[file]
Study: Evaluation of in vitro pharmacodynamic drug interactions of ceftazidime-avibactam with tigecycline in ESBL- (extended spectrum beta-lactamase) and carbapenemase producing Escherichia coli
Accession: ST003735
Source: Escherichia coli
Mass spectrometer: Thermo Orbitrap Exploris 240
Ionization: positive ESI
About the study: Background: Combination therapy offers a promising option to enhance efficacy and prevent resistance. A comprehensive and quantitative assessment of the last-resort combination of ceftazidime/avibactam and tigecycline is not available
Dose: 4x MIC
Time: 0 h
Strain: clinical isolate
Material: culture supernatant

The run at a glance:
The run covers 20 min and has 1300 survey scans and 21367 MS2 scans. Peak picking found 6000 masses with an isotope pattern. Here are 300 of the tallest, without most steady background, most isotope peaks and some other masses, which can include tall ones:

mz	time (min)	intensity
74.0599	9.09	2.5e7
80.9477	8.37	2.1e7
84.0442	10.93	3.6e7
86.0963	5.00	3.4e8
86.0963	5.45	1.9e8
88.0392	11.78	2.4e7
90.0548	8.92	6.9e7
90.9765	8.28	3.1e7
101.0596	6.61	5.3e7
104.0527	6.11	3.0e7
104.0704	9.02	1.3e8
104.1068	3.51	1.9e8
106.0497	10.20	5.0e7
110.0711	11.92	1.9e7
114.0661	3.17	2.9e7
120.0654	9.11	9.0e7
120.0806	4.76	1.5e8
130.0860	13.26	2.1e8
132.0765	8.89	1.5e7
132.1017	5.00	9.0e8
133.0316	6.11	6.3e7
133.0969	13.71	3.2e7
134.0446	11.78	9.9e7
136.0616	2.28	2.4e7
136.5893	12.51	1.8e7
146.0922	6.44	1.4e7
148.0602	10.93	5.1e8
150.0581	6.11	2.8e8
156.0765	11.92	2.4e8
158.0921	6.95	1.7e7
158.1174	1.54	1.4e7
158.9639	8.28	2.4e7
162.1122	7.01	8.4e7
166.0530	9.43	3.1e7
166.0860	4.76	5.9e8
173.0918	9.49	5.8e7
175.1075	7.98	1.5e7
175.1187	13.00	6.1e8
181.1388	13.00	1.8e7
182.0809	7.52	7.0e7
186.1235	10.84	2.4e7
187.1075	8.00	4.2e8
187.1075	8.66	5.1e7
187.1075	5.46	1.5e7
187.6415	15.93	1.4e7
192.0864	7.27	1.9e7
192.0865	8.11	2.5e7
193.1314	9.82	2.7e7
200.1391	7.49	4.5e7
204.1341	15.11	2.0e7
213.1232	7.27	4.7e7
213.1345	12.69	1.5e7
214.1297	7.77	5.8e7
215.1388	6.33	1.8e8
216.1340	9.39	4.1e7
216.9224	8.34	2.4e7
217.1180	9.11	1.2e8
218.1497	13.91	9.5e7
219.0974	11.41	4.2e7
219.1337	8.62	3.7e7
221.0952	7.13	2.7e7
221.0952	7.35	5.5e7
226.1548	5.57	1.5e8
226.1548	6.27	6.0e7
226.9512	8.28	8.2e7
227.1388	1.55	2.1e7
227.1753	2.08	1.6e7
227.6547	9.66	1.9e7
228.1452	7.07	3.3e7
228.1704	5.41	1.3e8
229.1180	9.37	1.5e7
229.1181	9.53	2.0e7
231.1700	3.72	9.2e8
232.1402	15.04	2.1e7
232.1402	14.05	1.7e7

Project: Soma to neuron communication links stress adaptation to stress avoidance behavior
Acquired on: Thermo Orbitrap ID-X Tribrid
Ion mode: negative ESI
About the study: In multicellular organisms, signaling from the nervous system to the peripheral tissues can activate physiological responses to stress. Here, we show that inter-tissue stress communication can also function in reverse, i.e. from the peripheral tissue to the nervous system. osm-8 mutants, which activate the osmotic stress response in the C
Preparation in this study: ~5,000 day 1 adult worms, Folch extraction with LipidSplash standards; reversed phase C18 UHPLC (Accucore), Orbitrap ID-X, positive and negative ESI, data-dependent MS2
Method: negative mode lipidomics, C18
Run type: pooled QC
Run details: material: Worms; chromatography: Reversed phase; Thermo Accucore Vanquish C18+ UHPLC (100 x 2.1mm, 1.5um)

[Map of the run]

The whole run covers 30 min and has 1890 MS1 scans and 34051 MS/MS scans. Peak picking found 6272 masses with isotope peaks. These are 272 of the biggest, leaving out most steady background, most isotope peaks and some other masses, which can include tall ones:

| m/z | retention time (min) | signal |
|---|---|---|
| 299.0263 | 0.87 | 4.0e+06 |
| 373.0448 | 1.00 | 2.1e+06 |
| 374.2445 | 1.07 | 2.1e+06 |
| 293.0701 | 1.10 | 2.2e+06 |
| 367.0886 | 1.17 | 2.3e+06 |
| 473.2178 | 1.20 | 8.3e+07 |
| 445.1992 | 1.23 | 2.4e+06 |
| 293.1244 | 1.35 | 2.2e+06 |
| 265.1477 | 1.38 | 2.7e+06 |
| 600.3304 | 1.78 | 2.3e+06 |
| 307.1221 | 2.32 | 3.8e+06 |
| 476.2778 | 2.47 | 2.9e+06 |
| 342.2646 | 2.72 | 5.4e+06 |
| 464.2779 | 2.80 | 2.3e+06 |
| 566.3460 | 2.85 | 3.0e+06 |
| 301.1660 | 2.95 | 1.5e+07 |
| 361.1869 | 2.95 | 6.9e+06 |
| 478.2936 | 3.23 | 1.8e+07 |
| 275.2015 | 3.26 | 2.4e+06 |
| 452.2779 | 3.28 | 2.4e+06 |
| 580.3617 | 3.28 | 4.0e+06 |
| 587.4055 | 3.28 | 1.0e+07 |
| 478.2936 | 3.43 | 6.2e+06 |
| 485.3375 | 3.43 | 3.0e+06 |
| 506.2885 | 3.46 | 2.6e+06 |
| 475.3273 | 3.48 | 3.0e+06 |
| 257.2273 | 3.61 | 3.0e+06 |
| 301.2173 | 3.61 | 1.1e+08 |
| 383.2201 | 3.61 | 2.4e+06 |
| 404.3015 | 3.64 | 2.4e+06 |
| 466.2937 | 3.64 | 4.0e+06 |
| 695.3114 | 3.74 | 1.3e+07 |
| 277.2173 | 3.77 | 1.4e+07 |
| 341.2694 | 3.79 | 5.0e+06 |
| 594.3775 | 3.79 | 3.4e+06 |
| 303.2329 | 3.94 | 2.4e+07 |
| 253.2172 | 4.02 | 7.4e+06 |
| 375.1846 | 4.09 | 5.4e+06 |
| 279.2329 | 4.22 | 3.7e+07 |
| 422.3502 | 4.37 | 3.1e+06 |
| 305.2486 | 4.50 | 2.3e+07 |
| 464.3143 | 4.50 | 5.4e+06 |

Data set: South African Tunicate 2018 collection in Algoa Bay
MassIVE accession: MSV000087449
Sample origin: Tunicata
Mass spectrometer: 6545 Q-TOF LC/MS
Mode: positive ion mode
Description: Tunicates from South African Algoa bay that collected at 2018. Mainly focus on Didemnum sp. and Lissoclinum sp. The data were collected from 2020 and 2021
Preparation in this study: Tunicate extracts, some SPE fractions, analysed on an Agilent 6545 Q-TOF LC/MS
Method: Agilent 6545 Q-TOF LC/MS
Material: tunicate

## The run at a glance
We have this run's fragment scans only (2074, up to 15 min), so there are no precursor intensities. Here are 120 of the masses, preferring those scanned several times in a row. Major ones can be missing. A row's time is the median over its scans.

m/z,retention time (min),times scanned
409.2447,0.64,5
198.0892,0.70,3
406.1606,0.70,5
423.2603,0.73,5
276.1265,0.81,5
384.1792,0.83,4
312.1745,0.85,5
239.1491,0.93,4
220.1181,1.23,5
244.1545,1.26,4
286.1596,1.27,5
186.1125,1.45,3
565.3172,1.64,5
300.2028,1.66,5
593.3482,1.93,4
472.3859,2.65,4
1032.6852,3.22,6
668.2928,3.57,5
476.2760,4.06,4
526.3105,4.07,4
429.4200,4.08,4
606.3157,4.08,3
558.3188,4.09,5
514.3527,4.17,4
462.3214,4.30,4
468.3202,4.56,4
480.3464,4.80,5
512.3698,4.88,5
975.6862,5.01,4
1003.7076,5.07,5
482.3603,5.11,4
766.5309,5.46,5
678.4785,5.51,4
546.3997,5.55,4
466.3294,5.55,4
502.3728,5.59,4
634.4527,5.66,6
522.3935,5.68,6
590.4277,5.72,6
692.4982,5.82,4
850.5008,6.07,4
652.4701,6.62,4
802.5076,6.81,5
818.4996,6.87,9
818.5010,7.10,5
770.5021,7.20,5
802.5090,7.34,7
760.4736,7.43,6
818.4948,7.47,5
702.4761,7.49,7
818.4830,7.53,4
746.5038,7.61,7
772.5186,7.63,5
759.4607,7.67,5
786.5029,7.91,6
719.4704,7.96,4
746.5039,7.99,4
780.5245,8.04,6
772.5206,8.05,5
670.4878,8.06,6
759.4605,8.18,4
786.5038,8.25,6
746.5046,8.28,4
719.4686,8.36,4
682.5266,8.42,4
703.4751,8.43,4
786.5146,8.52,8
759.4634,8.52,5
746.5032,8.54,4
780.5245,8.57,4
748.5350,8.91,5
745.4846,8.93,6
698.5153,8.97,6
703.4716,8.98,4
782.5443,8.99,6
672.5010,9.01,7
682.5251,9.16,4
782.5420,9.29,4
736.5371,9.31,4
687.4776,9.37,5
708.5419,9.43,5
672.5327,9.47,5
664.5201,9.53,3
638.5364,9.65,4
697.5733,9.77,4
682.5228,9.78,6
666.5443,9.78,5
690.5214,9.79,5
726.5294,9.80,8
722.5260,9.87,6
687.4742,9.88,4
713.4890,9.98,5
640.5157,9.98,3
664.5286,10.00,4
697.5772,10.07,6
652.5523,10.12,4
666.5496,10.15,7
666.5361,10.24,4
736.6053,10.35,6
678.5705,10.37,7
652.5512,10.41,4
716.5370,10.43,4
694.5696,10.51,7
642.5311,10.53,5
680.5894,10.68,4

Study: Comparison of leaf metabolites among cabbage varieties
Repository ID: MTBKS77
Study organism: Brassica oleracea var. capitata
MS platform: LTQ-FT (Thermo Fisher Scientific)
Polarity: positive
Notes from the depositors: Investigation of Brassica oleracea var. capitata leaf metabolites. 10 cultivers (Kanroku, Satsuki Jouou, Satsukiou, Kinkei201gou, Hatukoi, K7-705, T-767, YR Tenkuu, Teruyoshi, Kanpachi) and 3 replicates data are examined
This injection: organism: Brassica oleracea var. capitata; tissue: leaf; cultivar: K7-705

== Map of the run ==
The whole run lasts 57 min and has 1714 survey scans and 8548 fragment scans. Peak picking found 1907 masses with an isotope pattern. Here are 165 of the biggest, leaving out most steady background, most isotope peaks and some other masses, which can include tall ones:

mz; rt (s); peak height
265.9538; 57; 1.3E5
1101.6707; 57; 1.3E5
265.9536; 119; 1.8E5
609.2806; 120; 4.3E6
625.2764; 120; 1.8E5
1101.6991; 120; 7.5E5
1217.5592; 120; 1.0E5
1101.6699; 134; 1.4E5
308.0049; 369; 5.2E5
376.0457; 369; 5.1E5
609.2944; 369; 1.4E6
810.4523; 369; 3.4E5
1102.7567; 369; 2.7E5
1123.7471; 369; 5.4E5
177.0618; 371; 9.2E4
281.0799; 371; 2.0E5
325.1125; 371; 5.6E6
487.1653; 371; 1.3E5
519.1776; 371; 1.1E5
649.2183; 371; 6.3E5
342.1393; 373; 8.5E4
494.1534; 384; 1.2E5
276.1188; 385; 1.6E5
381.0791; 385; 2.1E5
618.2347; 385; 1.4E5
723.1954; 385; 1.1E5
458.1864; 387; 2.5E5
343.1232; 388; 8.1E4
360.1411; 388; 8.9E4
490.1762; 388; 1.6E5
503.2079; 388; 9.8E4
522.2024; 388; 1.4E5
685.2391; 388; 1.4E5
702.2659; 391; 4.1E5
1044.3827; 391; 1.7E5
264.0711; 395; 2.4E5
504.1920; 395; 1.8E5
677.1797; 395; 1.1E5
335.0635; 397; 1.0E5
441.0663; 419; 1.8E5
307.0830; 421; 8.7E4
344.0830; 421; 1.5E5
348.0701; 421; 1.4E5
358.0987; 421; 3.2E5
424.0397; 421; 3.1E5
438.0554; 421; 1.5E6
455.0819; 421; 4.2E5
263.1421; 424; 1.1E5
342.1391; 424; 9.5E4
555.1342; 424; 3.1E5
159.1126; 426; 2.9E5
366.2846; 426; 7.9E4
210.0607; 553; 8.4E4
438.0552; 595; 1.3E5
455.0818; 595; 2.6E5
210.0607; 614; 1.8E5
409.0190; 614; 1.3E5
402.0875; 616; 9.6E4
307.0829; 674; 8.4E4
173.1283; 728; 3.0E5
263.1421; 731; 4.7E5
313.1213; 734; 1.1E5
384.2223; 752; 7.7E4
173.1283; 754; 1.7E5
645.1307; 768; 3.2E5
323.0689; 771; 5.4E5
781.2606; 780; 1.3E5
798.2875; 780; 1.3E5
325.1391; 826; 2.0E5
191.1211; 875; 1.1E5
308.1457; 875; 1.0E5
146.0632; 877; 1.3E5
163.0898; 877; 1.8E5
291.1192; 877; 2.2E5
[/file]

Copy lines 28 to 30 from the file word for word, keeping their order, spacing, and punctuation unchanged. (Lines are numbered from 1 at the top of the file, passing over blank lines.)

114.0661	3.17	2.9e7
120.0654	9.11	9.0e7
120.0806	4.76	1.5e8